of getting your head around that. But the things we're looking for the most is rate of change on earnings growth, revisions. Valuation could be the other way we get there, which is how we got there during the pandemic. No equity risk premium really blows out. And then, of course, we'll we'll start to see the whites of the eyes in terms of, say, economic growth, which will pick which will actually cause the Fed to pivot. They're not there yet. OK. So those are three things that we're very focused on. And it's just the cake is just not baked
yet. Going told you before that. Take us banks, I'm sure. Mike, thank you, sir. As always, Mike Wolfson from Morgan Stanley on this equity market went down for a fifth straight session on the S&P with down three quarters of 1 percent. And we have new lows for 2022. Up next, gulp capital CEO Lawrence, Ghana joining Lisa Abramowicz from the Greenwich Economic Forum. Looking forward to that from New York. This is, in fact.
This is Bloomberg's The Open. I'm Lisa Mateo, live in the principal room. Coming up here, Olivia go Grinch. IMF chief economist. That conversation at ten thirty a.m. Eastern, three thirty p.m. in London. This is Bloomberg. A fifth day of losses on the S&P 500 17 minutes into the session, a new low for 2022. That low is thirty five eighty two on
the markets on this story. Picking taking things out now is Lisa. Hi, Lisa. Hey, John. Thanks so much. We are right now speaking with someone who has a real feeling and entrenched in the economic fibers, particularly smaller and mid-sized companies. Lawrence Golub, CEO of Gallup Capital. Joining us here in Greenwich, Connecticut, from the Greenwich Economic Forum. And I'm curious for you, from your standpoint, with a credit focus on smaller companies, as you hear about all of the fear in markets, are you getting more aggressive or less aggressive in your investments? Thanks, Lisa.
It's great to be here with you. Right now is an increasingly good time in our business. Lending business is cyclical. You want to land not against the frothy top of performance and you want to lend not at the most extremely high leverage levels. You want to lend money when companies that are borrowing the money can put it to excellent use and become economy right now really is pretty good.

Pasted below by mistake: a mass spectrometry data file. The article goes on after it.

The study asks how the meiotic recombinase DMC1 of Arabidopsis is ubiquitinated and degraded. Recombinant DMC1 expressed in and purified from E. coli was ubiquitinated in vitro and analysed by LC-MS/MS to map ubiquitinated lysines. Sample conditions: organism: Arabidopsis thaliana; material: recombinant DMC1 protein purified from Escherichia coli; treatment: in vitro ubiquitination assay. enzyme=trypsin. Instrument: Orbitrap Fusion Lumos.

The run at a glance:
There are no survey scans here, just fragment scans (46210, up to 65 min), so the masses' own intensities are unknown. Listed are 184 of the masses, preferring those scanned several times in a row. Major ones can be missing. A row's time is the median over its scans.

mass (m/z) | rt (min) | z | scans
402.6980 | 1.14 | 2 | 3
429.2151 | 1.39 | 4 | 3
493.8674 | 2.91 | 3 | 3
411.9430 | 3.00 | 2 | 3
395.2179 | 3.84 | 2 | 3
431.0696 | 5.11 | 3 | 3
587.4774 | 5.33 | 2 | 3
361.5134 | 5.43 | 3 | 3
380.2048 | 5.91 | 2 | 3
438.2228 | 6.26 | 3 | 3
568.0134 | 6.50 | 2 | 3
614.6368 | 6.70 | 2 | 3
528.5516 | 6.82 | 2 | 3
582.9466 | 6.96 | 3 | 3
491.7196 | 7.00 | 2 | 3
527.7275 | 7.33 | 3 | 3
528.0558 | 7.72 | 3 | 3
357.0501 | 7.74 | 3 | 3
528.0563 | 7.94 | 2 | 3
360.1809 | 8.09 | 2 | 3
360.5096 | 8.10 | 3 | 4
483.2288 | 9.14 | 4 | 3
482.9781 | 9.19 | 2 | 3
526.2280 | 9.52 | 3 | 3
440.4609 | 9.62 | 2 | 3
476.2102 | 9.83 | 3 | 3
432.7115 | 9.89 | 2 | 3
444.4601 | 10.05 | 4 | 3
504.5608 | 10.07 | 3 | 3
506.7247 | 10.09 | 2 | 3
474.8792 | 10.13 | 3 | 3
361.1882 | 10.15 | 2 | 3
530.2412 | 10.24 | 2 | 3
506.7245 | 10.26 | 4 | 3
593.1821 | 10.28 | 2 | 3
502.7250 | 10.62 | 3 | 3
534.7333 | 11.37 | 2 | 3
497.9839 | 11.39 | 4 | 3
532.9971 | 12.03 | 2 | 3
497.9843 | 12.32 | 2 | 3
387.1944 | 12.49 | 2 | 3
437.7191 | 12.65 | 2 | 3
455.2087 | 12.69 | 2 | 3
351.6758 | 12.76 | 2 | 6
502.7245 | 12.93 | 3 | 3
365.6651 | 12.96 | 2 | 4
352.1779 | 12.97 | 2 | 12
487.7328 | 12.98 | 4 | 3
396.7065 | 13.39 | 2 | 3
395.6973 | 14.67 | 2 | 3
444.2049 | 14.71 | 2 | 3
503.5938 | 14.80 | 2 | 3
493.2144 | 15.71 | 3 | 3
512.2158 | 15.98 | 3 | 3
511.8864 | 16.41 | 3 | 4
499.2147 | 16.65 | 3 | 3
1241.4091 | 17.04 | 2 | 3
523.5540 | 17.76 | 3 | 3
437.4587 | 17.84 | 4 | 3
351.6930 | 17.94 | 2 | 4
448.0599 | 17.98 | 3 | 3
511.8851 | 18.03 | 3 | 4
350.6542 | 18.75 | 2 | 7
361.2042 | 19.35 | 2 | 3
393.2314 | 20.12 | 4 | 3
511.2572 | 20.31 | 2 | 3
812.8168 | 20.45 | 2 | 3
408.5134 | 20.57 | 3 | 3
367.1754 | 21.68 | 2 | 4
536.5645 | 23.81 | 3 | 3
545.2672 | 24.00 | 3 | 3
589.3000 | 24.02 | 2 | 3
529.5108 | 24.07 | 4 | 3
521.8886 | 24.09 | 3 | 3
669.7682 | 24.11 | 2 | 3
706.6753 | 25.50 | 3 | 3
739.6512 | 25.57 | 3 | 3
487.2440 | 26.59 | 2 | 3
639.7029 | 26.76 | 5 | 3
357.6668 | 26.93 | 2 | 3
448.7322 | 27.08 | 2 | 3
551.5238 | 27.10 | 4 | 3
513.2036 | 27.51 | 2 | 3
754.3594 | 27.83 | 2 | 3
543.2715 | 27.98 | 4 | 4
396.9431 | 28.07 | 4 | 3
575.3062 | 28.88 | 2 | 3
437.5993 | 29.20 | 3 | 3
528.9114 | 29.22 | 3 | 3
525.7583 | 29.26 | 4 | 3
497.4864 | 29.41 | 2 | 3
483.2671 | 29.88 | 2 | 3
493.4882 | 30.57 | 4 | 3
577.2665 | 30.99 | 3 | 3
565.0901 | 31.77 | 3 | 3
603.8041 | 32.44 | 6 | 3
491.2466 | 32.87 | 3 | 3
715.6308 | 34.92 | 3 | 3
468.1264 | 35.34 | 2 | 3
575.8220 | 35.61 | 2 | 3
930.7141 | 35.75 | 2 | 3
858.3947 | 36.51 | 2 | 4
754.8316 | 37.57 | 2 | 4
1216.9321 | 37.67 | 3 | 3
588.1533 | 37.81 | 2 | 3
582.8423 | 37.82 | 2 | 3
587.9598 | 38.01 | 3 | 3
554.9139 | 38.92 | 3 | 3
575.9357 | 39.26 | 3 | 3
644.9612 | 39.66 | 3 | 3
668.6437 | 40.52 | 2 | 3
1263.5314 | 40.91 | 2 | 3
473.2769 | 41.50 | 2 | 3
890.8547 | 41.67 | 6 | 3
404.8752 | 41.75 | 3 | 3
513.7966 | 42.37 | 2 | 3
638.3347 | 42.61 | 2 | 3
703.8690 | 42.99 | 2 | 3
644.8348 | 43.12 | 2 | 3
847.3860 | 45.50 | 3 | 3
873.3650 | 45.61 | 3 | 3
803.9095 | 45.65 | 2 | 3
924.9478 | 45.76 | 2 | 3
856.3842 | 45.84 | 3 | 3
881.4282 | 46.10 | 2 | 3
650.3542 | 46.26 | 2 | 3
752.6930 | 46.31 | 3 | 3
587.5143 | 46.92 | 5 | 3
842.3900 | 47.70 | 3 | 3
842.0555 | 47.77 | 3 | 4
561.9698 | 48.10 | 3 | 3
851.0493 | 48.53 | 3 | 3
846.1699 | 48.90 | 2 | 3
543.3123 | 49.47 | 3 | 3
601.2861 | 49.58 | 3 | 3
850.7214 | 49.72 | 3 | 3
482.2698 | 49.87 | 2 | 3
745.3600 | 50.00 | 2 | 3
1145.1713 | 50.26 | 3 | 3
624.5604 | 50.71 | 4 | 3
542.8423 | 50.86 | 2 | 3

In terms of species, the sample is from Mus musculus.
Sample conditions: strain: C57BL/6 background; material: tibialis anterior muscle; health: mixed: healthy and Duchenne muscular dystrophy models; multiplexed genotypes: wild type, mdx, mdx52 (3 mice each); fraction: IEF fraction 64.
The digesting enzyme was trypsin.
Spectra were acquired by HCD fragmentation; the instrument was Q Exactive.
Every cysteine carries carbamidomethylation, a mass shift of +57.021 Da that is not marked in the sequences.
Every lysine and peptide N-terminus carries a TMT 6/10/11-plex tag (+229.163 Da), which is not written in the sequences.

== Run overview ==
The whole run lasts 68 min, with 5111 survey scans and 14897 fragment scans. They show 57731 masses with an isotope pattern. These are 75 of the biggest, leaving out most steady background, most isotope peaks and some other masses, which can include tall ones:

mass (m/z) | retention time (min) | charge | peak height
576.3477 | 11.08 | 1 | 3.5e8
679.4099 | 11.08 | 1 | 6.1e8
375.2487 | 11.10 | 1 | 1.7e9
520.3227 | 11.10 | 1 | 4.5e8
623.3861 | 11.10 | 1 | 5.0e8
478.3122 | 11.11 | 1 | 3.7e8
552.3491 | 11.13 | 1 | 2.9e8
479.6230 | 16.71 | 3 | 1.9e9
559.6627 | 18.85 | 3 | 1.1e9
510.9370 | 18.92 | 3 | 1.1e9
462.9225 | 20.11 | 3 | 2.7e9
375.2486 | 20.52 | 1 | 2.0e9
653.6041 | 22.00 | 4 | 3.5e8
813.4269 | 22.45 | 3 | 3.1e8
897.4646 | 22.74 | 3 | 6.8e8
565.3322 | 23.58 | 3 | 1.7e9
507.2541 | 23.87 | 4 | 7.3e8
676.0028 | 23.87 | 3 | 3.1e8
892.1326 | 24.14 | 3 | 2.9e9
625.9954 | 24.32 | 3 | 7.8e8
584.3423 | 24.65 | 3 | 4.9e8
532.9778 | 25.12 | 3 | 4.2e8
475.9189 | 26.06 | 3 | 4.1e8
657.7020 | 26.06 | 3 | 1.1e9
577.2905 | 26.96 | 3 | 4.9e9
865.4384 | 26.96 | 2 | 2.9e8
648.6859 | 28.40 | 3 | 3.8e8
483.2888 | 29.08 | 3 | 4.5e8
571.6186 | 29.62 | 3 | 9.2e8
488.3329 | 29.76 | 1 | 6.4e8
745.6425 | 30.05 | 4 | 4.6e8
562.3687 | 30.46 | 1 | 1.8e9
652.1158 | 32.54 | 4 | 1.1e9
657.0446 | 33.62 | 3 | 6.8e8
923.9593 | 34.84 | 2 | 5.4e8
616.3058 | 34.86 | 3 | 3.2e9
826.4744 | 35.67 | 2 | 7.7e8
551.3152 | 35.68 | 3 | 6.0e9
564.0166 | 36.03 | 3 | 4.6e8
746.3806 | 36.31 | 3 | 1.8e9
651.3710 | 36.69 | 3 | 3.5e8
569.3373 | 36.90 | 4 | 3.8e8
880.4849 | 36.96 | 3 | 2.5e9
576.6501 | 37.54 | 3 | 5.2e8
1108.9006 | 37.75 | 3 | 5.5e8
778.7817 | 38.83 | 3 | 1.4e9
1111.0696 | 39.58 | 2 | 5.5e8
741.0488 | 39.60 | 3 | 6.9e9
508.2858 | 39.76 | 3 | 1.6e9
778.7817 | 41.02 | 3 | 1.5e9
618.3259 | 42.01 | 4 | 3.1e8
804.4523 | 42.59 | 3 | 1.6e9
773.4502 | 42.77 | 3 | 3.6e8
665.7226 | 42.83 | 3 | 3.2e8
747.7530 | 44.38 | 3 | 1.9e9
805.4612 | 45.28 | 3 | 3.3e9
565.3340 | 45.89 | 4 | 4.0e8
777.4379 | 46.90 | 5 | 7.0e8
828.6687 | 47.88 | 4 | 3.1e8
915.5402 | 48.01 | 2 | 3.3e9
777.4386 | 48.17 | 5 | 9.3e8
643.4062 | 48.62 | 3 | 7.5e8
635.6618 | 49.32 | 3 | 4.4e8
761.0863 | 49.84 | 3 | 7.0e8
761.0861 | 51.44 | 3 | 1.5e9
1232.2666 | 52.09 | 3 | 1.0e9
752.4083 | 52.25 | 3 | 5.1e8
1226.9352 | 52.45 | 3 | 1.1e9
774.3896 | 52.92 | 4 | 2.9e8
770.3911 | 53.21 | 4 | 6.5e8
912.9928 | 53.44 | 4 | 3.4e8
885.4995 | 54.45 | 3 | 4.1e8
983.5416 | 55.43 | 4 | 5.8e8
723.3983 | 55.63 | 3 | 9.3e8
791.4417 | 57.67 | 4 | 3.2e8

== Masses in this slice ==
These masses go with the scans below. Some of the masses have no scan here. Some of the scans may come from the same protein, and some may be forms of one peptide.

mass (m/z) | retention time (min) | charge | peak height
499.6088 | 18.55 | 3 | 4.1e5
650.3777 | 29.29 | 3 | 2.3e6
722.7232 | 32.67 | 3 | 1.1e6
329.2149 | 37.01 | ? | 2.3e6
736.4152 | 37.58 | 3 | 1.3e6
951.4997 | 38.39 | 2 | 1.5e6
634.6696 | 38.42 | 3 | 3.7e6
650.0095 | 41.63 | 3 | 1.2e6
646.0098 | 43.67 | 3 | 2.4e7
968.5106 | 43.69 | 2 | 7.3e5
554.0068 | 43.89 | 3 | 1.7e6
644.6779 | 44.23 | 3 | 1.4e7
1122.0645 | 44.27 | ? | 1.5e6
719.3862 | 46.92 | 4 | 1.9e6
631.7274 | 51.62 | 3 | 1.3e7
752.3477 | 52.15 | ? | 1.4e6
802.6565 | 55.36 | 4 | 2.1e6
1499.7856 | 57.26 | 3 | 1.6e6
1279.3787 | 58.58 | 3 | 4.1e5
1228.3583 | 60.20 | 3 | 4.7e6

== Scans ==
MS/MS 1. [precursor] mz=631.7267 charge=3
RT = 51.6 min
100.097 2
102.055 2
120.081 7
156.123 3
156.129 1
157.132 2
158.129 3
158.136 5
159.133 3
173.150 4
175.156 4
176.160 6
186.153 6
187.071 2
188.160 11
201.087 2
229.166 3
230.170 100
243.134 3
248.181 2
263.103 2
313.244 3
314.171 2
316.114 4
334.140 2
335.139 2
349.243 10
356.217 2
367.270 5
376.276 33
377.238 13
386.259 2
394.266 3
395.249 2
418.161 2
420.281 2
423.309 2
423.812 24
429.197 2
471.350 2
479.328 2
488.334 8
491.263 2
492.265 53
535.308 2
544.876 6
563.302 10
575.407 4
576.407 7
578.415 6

You can't have a bad economy and three and a half percent unemployment. Interest rate sensitive sectors, which are not where we really invest are having having some struggles. But we're trying to be especially active problem solving for our private equity firm clients as they have, especially as they have portfolio companies that are growing by acquisition. And I was speaking about this with Jim Seltzer. The complication comes when you're lending for five years at a time when the economy is moving very quickly. And I'm wondering from your perspective
whether that duration has shrunk, whether you're less willing to invest for a longer period of time as the ambiguity of perhaps 3 1/2 percent unemployment now could turn into something vastly different a year or two from now? Well, for us, it's all about margin of safety. It's it's about margin of safety in terms of how high can floating rates rise before you have interest coverage problems. It's about how many mistakes a management team can make or how many unlucky things can happen. We certainly don't know what inflation is going to be four years from now.